Insulin injections can help address diabetes complications. But you may wonder when or how to take it. Here are some tips on administering insulin injections.

Insulin therapy plays a crucial role in managing your blood sugar and can help you prevent diabetes complications.

You may need to take a single type of insulin or a combination of multiple types throughout the day. This depends on lifestyle factors, your diet, and how well your blood sugar is controlled between meals.

Using insulin can be tricky. People may choose to manage their diabetes through insulin injections, although using an insulin pump is also an option.

Here are some do’s and don’ts to pay attention to as you learn how to effectively manage your diabetes with insulin injections.

Try not to inject your insulin in the same exact place on your body every time. This is to prevent a condition called lipodystrophy. In lipodystrophy, the fat under the skin either breaks down or builds up and forms lumps or indentations that can obstruct insulin absorption.

Instead, rotate injection sites. The best places for injecting insulin are areas with higher fat content, such as:

  • your abdomen
  • the front or side of your thighs
  • your upper buttocks
  • your upper arms

Each injection should be at least 2 inches from the previous site. Try not to inject too close to your belly button, staying at least 2 inches away, or into any moles or scars.

For mealtime insulin, it’s best to consistently use the same part of the body for each meal. For example, you can inject your stomach before breakfast, your thigh before lunch, and your arm before dinner.

Clean your skin with cotton dipped in isopropyl alcohol, an alcohol pad, or soap and water before you inject yourself. Wait 20 seconds for the area to dry before you inject. This helps avoid infections.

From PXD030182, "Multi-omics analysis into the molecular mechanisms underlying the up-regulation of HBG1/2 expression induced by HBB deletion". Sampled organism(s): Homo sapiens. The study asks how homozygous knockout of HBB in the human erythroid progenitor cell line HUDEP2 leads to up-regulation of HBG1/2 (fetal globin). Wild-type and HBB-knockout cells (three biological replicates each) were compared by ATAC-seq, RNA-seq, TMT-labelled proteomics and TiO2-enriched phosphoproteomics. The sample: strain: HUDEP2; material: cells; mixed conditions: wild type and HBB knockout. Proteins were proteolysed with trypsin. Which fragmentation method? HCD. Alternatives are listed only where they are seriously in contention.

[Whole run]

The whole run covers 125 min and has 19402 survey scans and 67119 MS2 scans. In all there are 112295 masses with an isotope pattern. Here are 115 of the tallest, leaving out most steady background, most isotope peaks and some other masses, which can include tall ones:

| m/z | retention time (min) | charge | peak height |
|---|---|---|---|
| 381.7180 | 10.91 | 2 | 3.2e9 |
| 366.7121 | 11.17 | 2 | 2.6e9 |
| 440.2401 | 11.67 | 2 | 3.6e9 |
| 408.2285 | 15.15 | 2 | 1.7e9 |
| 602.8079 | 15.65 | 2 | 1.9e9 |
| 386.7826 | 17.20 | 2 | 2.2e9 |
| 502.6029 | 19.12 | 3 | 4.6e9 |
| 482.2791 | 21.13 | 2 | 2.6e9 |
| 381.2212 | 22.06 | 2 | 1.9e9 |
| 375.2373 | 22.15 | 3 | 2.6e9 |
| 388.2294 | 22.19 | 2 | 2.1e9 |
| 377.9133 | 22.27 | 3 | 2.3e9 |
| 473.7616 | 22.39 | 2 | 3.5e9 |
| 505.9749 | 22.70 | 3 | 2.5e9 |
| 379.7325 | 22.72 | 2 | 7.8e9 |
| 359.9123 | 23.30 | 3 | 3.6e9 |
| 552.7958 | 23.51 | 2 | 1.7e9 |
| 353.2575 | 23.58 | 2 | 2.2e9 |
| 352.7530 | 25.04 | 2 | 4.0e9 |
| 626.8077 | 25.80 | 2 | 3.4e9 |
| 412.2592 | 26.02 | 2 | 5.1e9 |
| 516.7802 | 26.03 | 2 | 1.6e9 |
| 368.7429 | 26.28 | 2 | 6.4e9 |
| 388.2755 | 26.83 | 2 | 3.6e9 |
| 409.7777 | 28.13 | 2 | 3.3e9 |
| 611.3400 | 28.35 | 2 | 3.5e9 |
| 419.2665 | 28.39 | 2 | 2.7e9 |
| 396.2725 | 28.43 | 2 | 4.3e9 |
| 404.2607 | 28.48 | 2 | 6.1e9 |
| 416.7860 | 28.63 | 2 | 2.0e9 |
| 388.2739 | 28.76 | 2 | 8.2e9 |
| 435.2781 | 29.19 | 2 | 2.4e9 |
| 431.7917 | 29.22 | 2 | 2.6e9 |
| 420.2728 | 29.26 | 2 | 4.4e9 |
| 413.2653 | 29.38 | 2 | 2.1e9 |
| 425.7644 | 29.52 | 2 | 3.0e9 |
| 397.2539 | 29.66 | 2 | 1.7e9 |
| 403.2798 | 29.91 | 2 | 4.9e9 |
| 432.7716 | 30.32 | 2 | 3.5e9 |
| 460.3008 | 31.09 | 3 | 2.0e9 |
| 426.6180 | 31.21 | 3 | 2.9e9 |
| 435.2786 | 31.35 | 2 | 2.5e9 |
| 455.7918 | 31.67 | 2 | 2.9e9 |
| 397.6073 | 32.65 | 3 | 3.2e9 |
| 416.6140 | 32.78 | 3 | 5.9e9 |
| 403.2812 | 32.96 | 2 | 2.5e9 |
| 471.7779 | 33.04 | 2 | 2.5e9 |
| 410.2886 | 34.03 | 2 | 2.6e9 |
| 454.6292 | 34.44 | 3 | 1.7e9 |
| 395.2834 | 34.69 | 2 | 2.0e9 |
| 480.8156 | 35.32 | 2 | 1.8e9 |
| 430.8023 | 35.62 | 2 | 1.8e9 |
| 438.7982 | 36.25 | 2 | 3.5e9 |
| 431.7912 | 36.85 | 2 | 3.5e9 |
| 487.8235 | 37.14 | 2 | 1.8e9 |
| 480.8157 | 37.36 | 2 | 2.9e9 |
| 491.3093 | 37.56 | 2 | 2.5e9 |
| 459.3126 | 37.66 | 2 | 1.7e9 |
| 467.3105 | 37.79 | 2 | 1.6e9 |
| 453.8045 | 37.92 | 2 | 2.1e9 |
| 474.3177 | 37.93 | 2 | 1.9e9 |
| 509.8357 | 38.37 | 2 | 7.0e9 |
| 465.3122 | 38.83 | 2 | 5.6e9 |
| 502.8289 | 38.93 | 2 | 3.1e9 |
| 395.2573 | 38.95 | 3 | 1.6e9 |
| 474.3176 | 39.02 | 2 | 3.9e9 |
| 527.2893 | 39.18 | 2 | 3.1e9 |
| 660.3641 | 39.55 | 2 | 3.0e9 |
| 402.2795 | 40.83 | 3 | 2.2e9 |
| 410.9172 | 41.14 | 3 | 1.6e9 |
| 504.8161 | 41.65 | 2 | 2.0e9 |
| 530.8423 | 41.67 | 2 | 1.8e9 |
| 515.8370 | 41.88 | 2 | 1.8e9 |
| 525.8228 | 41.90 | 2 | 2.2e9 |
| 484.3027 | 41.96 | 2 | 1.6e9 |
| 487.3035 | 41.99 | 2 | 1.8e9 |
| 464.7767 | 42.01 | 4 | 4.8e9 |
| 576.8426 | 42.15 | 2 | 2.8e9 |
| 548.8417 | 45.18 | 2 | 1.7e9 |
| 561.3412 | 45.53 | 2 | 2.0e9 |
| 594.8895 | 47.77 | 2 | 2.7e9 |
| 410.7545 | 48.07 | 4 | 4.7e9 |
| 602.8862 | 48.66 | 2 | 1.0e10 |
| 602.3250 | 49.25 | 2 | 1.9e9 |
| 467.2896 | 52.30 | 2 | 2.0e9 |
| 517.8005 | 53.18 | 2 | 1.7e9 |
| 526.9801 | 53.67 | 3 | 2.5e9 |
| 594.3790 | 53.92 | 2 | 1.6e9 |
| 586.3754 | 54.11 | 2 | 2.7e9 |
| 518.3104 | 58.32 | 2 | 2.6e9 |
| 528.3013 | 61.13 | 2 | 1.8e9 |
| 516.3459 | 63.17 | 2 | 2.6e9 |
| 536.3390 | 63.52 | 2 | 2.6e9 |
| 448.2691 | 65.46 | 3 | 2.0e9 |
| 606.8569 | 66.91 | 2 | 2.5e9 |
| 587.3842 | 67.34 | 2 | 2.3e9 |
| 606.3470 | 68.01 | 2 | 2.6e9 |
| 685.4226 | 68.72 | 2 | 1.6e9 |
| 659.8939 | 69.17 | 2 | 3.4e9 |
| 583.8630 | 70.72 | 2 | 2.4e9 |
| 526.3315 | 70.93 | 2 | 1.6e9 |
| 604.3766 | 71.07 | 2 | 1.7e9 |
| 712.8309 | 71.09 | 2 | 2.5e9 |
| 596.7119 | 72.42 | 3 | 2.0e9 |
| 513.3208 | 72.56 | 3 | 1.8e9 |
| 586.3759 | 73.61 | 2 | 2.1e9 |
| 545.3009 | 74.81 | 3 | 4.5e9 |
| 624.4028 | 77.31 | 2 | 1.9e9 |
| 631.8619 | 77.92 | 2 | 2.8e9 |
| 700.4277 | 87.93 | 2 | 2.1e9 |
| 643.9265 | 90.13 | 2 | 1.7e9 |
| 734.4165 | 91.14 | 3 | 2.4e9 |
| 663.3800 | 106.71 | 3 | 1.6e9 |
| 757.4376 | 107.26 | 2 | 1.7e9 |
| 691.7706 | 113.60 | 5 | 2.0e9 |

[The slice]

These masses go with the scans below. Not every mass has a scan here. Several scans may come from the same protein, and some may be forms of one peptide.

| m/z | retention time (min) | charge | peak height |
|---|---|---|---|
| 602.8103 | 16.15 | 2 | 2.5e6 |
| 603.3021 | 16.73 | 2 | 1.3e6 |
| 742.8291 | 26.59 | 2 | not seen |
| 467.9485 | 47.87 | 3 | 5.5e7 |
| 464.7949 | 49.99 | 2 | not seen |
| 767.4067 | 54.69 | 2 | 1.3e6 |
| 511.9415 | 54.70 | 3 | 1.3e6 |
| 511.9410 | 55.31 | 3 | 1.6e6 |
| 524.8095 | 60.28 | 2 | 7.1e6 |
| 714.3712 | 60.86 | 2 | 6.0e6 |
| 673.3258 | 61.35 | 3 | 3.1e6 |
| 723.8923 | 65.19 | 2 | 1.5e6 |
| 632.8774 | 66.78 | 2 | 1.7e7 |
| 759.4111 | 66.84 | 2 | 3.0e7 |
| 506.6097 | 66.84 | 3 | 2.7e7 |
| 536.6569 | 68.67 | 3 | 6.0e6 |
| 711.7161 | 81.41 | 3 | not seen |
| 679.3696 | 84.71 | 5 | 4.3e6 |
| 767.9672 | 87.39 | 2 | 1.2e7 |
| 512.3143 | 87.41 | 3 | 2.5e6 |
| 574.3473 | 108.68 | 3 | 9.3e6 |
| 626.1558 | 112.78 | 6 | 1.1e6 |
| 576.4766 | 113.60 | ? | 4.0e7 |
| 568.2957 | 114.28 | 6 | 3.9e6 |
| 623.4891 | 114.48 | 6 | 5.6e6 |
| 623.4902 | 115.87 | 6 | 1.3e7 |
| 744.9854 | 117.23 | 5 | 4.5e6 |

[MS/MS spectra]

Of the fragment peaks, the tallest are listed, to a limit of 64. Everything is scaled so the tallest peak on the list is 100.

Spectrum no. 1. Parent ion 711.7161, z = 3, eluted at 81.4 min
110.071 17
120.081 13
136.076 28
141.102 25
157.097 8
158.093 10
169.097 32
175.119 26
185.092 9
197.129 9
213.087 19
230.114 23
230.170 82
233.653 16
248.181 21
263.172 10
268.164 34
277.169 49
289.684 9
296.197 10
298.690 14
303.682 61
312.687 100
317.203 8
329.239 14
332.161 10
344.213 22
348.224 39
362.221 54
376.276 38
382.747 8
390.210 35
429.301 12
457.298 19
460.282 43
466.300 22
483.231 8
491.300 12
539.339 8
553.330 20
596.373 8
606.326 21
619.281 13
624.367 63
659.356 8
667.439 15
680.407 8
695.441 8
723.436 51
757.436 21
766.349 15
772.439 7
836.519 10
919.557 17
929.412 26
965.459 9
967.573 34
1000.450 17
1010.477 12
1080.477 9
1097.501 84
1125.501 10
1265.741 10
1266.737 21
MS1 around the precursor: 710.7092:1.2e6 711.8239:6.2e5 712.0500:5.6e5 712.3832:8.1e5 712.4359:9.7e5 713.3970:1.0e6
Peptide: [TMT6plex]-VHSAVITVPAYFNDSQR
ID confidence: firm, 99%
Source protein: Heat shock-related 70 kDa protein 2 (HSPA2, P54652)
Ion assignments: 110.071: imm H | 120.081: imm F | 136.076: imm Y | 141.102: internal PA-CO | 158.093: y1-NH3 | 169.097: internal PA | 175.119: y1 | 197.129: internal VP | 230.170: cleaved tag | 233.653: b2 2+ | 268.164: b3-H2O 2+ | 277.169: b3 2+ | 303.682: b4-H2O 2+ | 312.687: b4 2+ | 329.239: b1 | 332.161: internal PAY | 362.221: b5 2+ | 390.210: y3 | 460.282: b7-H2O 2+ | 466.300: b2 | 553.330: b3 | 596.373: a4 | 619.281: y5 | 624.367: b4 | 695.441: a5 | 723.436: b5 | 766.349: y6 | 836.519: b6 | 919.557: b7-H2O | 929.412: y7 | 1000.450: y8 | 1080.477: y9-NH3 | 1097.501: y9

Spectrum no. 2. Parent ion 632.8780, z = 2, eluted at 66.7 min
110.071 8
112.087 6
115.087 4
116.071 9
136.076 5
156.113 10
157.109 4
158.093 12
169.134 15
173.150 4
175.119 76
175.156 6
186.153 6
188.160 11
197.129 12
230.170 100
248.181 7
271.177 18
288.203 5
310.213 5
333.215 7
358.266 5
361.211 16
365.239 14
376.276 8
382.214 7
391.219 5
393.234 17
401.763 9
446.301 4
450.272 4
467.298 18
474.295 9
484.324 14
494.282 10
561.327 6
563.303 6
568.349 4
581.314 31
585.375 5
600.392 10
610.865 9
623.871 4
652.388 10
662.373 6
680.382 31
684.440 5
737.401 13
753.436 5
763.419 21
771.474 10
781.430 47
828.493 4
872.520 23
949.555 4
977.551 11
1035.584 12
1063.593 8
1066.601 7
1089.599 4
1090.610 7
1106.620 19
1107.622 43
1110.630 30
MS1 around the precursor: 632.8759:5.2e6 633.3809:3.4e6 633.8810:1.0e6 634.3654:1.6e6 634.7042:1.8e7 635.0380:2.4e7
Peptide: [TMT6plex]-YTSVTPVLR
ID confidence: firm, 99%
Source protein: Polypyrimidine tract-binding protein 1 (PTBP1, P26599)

You should also wash your hands thoroughly with soap and warm water before you handle any needles.

Your insulin treatment involves much more than injecting insulin. You need to check your blood sugar level regularly using a blood glucose monitor or a continuous glucose monitor. The constant need to test your blood sugar can feel like a burden, but it’s a crucial part of your diabetes care plan.

Blood sugar measurements can change depending on your stress level, how much exercise you’re getting, illness, changes in your diet, and even hormonal changes during the month. Major changes could mean that you have to adjust your insulin dose.

Write down each measurement or record it in an app on your phone to show your doctor. Your doctor needs this information to determine how much insulin is right for you.

Work with your doctor to understand the amount of mealtime insulin you need to inject. This is based on the number of servings of carbohydrates you plan on eating during a meal and your blood sugar prior to eating.

Over time, you’ll get better at figuring out your carb intake. In the meantime, a dietitian can help you come up with a meal plan that works for you.

There are also several smartphone applications and internet-based calculators available to help you figure out your carb intake and your corresponding insulin dosage.

Hypoglycemia, also known as low blood sugar, can happen when you take the wrong insulin dose, don’t eat enough carbs after taking your insulin, exercise more than usual, or feel stressed.

You should take the time to learn the signs and symptoms of hypoglycemia, including:

  • tiredness
  • yawning
  • being unable to speak or think clearly
  • loss of muscle coordination
  • sweating
  • pale skin
  • seizures
  • loss of consciousness
  • visual disturbance, such as blurry vision